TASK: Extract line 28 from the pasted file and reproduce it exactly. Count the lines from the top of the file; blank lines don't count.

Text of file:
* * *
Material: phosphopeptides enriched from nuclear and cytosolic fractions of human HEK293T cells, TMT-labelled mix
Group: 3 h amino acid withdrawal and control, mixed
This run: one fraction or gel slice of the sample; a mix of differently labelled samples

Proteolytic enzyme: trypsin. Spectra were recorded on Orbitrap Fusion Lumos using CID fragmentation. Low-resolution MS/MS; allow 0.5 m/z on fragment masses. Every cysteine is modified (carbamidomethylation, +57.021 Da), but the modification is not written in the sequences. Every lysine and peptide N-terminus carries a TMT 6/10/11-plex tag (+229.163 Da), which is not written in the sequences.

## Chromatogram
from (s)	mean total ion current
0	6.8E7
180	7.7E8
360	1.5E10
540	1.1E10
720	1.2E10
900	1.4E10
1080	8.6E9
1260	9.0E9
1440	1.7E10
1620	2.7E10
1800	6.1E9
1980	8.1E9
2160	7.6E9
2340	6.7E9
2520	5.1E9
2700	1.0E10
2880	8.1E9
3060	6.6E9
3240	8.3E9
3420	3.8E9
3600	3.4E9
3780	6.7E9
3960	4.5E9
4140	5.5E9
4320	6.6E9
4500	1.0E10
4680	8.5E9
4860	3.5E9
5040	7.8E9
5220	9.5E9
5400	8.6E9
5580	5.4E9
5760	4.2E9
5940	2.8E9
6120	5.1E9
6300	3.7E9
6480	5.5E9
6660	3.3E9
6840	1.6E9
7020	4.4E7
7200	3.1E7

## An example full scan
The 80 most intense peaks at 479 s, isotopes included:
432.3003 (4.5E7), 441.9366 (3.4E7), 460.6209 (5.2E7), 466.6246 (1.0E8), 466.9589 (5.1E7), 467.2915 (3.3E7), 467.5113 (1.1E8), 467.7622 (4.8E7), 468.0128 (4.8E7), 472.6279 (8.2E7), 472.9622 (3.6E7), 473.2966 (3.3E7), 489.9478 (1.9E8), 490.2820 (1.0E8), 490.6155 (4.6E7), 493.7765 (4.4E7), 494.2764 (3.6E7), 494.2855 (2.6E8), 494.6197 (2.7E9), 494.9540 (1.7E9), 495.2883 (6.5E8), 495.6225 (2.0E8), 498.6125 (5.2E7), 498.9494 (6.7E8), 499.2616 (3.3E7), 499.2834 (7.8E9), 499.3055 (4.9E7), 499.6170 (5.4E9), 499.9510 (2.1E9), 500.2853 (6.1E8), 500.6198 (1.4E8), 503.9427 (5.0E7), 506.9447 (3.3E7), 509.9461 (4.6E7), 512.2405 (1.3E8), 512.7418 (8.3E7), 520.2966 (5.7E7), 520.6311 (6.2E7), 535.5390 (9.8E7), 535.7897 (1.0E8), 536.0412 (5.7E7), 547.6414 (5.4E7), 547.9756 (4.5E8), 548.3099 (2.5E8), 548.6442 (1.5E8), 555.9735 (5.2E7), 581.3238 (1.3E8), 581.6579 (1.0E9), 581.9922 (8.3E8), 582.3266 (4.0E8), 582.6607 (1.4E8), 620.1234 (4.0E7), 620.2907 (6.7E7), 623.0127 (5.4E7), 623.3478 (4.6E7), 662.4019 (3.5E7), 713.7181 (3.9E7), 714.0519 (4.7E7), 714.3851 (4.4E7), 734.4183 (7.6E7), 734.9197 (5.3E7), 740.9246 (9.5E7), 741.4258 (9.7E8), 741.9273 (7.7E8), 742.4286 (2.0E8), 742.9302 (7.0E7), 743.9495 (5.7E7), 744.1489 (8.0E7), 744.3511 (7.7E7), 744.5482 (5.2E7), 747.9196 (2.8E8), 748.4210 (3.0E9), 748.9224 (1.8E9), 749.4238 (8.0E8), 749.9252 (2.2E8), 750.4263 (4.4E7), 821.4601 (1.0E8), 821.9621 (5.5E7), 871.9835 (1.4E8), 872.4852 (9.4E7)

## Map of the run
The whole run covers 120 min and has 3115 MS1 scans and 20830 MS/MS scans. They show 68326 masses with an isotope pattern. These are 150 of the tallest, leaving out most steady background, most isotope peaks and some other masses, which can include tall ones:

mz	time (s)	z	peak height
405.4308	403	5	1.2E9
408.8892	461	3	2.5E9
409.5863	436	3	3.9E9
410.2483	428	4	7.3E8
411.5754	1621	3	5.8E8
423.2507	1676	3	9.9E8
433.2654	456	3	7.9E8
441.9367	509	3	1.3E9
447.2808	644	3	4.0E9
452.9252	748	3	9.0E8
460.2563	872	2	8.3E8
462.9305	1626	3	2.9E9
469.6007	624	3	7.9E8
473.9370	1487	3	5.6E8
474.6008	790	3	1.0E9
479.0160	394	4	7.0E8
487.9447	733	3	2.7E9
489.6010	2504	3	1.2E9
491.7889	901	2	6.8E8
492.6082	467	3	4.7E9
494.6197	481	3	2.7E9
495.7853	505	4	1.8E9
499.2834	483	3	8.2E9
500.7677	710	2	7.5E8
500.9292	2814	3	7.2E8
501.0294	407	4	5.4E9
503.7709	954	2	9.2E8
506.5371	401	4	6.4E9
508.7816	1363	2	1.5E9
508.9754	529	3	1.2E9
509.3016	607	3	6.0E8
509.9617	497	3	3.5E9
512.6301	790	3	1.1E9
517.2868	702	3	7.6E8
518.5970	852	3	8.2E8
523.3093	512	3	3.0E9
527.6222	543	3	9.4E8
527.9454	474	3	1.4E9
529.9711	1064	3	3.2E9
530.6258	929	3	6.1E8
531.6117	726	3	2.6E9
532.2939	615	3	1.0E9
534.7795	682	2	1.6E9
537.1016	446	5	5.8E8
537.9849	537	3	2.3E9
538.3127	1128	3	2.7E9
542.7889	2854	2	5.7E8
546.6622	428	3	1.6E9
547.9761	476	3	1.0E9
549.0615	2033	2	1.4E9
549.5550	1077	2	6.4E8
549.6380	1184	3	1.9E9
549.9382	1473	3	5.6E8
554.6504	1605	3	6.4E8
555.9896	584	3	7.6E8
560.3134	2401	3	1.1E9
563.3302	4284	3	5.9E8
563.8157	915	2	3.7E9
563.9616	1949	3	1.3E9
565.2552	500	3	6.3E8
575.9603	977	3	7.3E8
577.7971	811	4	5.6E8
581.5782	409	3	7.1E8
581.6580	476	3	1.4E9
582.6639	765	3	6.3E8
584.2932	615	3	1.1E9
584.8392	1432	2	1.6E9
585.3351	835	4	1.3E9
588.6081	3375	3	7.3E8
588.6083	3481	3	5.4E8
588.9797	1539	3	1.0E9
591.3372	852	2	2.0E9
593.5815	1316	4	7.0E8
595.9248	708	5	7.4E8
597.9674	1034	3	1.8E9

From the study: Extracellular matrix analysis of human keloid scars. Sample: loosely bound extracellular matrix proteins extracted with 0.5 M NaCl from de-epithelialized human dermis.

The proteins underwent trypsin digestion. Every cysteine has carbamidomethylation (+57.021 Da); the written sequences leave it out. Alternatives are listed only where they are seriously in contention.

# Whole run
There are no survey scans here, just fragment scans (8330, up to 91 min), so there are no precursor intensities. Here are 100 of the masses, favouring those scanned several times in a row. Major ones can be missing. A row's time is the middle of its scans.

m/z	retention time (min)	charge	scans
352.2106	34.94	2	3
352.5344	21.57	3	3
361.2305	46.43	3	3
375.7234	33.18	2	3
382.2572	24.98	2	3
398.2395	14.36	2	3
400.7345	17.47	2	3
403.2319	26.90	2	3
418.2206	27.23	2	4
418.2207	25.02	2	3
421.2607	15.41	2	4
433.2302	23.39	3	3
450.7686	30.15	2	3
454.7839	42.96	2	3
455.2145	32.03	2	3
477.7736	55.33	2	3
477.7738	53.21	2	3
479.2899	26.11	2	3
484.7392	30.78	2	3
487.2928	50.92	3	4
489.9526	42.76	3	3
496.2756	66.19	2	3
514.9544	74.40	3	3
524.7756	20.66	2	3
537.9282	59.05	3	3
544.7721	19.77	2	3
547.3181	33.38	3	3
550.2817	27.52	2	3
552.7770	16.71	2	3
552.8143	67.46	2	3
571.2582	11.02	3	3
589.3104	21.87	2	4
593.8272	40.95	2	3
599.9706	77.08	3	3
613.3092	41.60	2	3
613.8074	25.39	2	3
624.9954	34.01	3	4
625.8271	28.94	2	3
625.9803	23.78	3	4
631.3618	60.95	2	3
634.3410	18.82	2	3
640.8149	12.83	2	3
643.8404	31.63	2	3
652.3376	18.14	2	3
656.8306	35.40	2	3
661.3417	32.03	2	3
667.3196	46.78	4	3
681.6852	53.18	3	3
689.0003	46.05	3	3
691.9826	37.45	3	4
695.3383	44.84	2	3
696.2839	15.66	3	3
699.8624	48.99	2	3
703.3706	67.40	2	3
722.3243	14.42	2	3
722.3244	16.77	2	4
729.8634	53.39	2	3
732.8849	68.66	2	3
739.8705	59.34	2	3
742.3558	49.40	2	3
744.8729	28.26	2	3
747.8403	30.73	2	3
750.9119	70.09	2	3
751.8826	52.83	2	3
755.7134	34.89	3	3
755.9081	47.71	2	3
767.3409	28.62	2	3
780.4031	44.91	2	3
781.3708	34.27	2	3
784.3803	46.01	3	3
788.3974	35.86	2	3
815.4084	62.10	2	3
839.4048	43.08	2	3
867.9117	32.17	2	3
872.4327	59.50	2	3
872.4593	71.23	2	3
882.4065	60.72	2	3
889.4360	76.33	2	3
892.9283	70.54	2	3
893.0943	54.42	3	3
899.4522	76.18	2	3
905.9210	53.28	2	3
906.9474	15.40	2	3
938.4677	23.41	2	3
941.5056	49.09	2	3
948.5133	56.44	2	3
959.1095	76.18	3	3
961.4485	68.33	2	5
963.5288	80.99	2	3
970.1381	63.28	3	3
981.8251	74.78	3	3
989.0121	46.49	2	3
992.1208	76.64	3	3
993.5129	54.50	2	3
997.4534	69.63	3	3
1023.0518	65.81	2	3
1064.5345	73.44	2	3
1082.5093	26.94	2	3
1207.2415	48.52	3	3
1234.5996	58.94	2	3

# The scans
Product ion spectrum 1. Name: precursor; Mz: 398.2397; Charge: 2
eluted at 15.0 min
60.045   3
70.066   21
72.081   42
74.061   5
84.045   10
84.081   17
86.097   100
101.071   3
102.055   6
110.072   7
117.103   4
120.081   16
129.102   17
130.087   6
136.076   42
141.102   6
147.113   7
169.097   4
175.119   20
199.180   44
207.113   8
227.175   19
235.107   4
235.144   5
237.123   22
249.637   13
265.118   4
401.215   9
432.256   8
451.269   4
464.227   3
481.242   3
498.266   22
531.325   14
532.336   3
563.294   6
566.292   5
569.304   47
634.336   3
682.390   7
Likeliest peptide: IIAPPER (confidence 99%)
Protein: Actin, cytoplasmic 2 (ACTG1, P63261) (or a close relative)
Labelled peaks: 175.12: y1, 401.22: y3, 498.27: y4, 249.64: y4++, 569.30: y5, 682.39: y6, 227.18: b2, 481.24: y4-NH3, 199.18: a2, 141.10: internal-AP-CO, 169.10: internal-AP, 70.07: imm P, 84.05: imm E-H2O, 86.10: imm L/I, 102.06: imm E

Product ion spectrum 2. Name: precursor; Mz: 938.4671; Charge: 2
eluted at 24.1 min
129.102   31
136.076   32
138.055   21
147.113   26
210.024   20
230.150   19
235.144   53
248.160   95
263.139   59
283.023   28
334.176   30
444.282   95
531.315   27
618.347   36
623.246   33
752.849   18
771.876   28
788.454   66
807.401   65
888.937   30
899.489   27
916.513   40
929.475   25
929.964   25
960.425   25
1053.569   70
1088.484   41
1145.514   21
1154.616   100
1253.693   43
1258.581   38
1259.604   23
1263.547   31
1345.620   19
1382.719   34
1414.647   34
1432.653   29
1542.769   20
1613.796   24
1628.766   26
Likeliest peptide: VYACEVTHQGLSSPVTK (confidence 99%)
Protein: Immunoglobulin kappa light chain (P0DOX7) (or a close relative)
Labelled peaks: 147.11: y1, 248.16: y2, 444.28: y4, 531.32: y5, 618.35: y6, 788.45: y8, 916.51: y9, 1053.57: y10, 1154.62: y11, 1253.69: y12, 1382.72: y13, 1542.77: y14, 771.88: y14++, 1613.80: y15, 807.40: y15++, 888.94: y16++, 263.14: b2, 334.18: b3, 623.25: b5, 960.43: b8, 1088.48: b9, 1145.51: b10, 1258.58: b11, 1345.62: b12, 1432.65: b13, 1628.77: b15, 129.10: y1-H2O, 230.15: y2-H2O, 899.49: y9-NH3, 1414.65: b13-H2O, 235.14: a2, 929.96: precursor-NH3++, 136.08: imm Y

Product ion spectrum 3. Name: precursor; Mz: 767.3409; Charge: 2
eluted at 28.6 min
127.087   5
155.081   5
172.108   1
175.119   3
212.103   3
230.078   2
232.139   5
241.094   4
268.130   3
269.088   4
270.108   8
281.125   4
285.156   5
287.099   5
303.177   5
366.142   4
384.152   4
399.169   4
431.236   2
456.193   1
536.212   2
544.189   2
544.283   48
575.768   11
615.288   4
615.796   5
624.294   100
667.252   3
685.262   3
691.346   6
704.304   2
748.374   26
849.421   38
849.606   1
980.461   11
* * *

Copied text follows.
3780	6.7E9